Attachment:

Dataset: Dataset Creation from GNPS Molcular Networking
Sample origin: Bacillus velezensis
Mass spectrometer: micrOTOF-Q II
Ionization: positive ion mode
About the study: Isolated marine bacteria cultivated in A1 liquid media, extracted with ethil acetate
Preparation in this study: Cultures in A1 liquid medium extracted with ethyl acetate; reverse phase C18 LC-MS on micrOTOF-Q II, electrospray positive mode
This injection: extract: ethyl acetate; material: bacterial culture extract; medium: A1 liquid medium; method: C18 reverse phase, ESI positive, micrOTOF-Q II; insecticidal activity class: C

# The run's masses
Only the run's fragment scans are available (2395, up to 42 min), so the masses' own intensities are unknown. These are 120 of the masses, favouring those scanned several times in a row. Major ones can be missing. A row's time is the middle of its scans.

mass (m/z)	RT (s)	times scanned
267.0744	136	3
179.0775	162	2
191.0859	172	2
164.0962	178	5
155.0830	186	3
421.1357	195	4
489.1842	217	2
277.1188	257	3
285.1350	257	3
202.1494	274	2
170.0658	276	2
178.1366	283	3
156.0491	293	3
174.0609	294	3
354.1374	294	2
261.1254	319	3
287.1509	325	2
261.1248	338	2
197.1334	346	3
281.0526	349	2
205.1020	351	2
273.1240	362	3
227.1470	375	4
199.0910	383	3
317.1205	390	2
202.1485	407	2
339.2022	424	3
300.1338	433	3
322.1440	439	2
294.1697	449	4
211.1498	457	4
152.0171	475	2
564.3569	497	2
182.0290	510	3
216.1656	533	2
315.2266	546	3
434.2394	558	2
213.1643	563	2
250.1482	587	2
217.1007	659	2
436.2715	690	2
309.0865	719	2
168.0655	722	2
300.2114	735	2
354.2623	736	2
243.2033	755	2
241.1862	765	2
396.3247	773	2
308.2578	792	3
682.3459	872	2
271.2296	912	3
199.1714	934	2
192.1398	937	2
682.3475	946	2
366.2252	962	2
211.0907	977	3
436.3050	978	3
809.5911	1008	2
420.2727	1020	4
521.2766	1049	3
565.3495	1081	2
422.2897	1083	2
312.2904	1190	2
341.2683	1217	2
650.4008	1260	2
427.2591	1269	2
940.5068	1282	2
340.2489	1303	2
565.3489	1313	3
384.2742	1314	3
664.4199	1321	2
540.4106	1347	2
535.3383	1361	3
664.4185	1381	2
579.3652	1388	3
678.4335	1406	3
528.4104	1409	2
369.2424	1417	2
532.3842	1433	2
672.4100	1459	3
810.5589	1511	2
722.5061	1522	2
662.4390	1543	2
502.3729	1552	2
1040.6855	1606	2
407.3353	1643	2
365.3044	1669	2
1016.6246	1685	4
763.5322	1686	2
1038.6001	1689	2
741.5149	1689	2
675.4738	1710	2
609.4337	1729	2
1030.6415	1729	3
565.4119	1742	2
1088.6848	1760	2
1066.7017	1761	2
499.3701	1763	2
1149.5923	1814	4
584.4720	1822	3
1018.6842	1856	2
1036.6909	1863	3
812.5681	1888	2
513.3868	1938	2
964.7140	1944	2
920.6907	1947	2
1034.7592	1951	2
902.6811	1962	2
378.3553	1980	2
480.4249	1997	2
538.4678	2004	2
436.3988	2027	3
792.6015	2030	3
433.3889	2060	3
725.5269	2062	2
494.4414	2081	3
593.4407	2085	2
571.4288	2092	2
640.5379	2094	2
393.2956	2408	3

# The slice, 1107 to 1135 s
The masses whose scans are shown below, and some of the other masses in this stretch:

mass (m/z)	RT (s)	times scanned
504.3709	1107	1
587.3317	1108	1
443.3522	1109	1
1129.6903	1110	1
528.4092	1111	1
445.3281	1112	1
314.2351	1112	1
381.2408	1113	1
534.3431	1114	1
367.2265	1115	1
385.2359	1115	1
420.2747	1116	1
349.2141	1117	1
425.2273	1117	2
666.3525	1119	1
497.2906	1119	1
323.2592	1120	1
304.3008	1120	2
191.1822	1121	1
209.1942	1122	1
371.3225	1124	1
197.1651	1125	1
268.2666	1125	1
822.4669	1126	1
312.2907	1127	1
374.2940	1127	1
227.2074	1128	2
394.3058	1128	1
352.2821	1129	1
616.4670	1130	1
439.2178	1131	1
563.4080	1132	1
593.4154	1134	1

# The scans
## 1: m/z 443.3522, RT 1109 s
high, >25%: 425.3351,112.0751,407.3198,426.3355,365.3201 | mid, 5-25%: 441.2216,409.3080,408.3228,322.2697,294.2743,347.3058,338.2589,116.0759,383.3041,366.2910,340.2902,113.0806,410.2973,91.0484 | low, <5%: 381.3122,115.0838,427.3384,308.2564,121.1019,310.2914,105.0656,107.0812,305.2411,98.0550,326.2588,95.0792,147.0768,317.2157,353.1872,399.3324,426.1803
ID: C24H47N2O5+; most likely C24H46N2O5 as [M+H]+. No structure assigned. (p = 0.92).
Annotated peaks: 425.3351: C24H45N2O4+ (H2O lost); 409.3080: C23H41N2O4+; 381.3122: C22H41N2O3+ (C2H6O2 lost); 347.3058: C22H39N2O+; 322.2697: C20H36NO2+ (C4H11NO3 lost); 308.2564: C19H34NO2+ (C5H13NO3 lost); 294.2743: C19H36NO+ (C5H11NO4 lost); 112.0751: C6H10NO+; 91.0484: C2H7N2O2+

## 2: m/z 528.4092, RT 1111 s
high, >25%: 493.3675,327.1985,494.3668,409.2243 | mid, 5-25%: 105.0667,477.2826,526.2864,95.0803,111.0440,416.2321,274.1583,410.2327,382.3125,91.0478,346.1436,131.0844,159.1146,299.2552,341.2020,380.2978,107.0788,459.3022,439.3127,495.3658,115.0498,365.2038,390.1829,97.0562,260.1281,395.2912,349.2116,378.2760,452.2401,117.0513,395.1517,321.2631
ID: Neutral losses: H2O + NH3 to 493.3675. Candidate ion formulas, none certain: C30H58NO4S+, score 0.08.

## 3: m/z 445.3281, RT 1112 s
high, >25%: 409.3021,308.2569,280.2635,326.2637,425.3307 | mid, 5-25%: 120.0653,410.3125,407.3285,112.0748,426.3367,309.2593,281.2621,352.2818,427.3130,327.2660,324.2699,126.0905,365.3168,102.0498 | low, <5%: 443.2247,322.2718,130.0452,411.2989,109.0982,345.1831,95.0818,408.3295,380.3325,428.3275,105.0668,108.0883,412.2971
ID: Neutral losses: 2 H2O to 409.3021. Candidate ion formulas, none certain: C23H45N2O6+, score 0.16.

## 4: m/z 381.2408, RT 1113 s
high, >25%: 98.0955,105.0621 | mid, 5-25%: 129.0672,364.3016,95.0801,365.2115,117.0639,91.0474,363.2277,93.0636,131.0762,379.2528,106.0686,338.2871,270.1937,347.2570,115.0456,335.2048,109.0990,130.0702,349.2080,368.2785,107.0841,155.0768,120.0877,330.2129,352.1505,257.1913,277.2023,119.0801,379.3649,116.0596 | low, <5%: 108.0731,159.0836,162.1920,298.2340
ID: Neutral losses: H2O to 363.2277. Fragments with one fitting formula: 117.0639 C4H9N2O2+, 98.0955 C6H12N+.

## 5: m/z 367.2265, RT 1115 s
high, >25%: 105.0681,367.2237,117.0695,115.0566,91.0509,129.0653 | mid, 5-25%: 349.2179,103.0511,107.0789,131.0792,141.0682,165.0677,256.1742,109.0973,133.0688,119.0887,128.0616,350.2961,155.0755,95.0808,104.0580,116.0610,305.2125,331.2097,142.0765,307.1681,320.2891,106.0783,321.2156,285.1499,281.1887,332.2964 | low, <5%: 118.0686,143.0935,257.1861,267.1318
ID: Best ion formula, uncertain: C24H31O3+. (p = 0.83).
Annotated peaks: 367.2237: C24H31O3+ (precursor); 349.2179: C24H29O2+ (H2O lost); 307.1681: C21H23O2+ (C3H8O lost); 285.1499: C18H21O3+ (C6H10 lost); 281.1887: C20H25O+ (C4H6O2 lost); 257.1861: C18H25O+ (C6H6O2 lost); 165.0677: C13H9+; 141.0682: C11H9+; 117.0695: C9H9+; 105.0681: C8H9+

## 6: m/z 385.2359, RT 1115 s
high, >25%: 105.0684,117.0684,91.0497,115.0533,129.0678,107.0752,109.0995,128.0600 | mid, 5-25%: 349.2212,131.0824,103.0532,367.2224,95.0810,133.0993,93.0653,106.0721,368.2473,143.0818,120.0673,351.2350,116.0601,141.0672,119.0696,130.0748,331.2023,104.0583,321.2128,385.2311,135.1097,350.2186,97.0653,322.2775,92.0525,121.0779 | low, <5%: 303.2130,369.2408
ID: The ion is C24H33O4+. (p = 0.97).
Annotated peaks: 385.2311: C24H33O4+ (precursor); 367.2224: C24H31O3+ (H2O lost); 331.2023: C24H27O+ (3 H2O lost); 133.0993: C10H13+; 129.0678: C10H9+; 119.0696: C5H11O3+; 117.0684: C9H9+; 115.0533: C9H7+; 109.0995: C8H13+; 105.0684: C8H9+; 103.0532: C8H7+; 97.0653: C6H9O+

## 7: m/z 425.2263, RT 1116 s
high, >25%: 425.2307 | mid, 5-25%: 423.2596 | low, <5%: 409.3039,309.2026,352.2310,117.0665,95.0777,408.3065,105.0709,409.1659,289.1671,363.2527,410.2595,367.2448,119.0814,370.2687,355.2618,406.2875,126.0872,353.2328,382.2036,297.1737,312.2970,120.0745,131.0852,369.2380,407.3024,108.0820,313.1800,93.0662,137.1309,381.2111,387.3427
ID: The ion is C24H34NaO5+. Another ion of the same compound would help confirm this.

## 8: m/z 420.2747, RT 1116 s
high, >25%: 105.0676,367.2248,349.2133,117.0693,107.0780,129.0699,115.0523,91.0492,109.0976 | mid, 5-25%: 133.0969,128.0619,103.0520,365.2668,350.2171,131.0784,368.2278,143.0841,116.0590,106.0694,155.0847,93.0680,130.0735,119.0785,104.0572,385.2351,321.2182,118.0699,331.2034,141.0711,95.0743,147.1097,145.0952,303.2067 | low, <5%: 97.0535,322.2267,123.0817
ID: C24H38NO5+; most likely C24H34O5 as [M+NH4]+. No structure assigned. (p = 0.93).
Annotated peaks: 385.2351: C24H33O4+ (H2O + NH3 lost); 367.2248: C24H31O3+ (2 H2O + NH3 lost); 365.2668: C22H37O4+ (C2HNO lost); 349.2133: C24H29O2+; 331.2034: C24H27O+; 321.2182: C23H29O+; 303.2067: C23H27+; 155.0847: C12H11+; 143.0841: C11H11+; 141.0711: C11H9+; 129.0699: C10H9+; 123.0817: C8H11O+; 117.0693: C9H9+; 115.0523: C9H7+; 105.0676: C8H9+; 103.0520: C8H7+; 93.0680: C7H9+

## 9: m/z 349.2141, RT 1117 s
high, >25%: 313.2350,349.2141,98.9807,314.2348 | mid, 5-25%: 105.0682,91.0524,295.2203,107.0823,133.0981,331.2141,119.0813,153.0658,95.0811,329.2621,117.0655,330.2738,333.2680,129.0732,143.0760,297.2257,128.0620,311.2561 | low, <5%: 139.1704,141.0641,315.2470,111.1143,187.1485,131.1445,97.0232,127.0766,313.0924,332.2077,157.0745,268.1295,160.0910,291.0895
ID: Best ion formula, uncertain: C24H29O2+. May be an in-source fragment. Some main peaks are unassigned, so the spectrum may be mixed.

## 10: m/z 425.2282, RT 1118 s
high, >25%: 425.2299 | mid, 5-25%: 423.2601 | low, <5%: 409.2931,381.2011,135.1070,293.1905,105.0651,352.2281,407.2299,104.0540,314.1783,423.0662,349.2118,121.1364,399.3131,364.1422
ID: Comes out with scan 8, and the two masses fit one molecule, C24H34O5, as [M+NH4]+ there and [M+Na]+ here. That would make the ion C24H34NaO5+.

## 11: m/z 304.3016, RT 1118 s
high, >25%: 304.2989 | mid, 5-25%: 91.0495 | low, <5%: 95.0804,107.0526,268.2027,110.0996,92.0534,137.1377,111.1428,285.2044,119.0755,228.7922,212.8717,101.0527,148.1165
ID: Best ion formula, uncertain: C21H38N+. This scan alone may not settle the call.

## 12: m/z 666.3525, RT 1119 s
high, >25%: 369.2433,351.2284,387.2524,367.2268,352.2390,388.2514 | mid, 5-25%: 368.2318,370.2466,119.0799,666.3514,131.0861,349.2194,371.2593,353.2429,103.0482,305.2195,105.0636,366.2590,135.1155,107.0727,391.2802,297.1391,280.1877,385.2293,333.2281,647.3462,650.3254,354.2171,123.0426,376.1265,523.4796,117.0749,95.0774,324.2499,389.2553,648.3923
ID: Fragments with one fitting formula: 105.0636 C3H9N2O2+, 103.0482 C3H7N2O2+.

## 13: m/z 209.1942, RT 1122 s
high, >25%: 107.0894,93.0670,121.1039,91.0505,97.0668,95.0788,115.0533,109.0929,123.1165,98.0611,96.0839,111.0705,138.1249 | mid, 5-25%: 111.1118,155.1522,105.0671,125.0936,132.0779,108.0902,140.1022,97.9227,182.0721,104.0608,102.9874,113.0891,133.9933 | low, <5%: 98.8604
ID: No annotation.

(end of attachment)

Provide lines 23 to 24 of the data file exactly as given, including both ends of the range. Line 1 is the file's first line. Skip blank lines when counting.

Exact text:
156.0491	293	3
174.0609	294	3